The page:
Till you have dench’d our steeples, drown’d the cocks!
                You sulphurous and thought-executing fires,
                Vaunt-couriers to oak-cleaving thunderbolts,
                Sing my white head! And thou, all-shaking thunder,
                Smite flat the thick rotundity o’ the world!
                Crack nature’s moulds, an germens spill at once,
                that make ingrateful man!

Fool
                O nuncle, court holy-water in a dry
                house is better than this rain-water out o’ door.
                Good nuncle, in, and ask thy daughter’s blessing:
                here’s a night pities neither wise man nor fool.

King Lear
                Rumble thy bellyful! Spit, fire! Spout, rain!
                Nor rain, wind, thunder, fire, are my daughters:
                I tax not you, you elements, with unkindness;
                I never gave you kingdom, call’d you children,
                You owe me no subscriptions: then let fall
                Your horrible pleasure: here I stand, your slave,
                A poor, infirm, weak, and despised old man:
                But yet I call you servile ministers,
                That have with two pernicious daughters join’d
                Your high engender’d battle ‘gainst a head
                So old and white as this. O! O! ‘tis foul!

To me we finally get a confrontation with the true villain of King Lear. Time, Earth, the universe, life, the elements. What is more we get a perfect metaphor for societies, buildings, technology, medicine – everything that humans have worked hard to achieve to close ourselves off from that time, the earth, the universe, life and the elements. An old man, dressed in his Kingly finery, standing in the pissing rain, and a howling gale, begging for more. That is humanity in a nutshell.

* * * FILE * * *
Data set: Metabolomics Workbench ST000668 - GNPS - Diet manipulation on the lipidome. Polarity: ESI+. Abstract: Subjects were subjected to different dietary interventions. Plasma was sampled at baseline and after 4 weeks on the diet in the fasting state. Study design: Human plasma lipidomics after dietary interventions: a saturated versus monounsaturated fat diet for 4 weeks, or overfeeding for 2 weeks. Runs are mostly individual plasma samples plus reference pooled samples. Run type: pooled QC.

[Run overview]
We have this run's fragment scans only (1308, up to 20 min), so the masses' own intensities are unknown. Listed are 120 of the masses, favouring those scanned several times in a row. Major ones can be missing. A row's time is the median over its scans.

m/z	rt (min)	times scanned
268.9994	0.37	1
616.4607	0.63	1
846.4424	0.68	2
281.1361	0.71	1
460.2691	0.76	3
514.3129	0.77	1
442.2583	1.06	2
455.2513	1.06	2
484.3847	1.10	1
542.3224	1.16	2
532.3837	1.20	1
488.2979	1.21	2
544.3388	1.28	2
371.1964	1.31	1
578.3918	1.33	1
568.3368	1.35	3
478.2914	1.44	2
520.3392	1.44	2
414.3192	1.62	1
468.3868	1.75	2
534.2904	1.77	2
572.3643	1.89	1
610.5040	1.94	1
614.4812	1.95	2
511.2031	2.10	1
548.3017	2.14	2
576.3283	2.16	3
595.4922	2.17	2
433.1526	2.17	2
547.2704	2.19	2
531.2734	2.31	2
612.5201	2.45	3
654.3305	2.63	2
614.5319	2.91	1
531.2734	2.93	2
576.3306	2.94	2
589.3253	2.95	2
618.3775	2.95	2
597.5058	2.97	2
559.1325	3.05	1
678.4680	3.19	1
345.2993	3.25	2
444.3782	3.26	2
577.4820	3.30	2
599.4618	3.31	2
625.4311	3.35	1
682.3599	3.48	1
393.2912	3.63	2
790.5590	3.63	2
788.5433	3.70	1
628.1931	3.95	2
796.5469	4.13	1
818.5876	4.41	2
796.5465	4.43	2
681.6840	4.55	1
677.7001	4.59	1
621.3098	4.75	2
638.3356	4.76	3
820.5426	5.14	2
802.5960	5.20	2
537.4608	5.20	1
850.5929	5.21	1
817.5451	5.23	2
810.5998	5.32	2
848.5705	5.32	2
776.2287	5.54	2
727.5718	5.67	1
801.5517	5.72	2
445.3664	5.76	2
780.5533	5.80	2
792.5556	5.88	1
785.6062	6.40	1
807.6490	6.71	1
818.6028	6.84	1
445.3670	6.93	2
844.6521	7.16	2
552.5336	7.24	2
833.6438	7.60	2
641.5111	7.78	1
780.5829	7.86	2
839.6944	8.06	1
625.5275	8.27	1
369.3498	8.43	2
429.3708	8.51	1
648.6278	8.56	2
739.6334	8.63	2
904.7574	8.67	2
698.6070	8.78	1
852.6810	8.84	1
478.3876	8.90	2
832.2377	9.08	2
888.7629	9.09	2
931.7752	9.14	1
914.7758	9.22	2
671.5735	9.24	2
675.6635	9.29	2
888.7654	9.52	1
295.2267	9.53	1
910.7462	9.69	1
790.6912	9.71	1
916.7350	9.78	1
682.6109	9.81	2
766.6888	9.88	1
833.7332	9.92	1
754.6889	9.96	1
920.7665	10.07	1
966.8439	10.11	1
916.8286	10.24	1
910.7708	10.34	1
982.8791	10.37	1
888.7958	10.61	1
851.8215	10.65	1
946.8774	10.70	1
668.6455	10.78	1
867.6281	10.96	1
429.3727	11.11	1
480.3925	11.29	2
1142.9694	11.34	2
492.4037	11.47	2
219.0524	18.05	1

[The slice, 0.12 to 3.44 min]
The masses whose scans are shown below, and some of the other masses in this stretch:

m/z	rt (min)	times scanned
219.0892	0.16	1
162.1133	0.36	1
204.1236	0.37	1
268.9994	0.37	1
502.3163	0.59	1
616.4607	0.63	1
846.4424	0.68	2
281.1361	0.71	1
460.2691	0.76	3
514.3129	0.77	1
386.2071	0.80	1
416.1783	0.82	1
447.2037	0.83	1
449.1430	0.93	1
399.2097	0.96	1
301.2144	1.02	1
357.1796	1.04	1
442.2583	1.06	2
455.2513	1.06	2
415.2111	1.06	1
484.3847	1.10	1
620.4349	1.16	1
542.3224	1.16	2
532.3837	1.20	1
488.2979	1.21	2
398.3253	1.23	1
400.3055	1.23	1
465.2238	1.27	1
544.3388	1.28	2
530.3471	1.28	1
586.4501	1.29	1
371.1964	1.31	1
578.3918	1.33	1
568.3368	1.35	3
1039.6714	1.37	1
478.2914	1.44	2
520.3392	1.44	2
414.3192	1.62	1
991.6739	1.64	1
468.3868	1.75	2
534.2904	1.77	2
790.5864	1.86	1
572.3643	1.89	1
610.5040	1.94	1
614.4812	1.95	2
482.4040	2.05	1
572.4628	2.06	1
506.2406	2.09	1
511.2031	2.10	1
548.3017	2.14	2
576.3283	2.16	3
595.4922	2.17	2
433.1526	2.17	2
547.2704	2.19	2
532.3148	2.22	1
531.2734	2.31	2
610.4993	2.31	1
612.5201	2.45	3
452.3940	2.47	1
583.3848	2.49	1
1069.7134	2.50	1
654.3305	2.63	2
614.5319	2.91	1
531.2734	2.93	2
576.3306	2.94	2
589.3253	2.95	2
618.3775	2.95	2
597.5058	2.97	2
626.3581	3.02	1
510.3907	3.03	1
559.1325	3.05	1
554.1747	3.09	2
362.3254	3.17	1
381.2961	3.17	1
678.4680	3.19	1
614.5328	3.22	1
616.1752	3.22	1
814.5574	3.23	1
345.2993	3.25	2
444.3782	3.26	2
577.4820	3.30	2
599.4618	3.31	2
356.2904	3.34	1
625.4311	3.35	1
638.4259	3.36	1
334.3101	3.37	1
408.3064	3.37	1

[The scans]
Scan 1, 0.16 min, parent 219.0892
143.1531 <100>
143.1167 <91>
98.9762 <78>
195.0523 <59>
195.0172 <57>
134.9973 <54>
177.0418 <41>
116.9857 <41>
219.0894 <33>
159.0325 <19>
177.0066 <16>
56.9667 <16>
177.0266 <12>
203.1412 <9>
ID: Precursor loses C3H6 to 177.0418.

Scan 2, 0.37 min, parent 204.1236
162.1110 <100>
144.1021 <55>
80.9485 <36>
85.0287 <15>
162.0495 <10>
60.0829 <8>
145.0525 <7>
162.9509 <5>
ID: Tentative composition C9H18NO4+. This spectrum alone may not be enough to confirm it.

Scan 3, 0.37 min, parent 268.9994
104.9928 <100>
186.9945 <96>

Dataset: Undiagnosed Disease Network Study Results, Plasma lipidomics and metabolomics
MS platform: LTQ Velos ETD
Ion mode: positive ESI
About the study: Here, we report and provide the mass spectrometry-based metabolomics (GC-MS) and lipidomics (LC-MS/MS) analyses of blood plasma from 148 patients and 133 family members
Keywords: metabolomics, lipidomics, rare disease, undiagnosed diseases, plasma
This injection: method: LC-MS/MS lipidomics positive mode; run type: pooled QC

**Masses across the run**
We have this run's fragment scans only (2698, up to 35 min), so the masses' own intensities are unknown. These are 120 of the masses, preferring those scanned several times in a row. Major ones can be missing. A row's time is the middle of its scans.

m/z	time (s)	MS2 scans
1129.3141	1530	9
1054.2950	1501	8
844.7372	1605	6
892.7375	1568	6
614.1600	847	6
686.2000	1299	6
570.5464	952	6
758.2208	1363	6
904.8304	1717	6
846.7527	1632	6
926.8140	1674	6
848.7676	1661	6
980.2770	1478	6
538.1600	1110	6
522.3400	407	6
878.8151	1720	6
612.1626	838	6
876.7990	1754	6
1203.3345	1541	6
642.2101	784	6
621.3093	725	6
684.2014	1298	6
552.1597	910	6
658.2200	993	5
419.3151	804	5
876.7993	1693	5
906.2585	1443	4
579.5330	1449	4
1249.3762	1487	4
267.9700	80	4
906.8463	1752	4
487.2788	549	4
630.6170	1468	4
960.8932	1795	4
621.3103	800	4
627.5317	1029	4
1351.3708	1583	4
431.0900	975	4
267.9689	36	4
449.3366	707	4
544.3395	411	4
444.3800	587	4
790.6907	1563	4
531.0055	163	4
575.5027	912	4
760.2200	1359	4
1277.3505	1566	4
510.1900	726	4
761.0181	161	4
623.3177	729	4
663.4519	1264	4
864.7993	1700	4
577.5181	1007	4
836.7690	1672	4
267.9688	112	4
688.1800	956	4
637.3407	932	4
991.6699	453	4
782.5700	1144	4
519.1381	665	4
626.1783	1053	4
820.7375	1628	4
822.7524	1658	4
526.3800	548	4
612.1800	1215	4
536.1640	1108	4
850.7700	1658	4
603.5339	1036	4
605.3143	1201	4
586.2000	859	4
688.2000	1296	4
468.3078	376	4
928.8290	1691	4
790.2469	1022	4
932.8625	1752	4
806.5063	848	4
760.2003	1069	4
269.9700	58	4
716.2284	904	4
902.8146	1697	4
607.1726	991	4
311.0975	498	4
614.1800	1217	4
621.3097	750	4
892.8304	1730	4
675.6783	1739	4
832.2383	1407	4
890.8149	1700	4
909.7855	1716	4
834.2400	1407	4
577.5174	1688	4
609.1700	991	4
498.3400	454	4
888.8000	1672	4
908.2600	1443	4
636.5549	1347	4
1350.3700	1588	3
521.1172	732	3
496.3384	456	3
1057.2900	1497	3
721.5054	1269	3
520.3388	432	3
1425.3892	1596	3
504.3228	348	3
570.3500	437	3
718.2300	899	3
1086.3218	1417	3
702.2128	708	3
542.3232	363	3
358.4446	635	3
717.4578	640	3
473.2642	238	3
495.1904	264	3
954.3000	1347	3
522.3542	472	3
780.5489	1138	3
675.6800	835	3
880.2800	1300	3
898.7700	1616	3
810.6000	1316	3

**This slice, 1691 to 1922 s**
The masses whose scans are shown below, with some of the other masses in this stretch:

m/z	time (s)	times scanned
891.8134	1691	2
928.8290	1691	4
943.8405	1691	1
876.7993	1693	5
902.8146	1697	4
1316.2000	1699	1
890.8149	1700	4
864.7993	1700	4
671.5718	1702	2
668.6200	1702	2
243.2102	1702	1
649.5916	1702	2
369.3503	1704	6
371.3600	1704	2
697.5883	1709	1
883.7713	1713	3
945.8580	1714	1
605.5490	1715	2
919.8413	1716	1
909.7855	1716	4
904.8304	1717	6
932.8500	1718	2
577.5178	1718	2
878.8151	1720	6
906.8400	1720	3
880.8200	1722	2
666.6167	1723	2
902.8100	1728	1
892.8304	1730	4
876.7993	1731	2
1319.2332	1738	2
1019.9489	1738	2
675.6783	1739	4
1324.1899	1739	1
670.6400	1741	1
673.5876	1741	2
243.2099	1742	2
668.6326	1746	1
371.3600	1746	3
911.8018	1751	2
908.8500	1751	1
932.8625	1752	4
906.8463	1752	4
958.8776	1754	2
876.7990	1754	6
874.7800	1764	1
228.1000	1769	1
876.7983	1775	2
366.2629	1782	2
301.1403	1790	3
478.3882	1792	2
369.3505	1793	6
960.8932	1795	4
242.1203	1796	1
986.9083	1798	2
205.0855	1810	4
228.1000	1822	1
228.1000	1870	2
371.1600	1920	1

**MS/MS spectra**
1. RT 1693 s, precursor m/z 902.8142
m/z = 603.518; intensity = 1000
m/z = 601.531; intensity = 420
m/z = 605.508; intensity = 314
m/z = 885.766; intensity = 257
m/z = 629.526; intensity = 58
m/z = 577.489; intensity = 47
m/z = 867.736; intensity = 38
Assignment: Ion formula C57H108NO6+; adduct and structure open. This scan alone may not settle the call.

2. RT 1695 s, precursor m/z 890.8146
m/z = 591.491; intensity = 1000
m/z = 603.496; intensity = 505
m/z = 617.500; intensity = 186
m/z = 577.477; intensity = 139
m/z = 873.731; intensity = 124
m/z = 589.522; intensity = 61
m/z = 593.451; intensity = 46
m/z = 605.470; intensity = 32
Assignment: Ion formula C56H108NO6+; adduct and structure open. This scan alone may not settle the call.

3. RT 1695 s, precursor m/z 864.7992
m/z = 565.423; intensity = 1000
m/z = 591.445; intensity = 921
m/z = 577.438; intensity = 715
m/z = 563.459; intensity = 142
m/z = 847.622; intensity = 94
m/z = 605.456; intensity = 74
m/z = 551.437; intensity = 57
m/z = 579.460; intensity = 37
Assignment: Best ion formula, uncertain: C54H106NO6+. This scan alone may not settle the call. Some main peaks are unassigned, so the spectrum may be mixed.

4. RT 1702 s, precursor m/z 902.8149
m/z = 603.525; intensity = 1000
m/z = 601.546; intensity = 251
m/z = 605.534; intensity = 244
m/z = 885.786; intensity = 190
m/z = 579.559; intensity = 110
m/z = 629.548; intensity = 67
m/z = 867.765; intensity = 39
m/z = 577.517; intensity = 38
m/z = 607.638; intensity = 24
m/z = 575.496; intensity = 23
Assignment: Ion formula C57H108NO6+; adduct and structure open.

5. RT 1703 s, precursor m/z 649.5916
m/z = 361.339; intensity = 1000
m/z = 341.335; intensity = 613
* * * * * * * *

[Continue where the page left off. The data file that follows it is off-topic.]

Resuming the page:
It is one of my favourite passages of Shakespeare because I think there is something universal to this. We have all been caught in an atrocious storm, a pissing shower, sleet, snow, a high, piercing wind when shit in our life is not where we want to be and we all feel the same thing. Fuck you, universe. I have a hard enough time as it is and you have to conspire against me too. Fuck you. That is what Lear is doing here. People talk of this as his peak of madness, him cresting the insanity but he’s about to walk into a decrepit old shed and have a pretend court with a fool, a madman and Kent. He’s not even touched the sides of his madness yet. If I had to say anything I would call this his final moment of true clarity before the real madness sets in.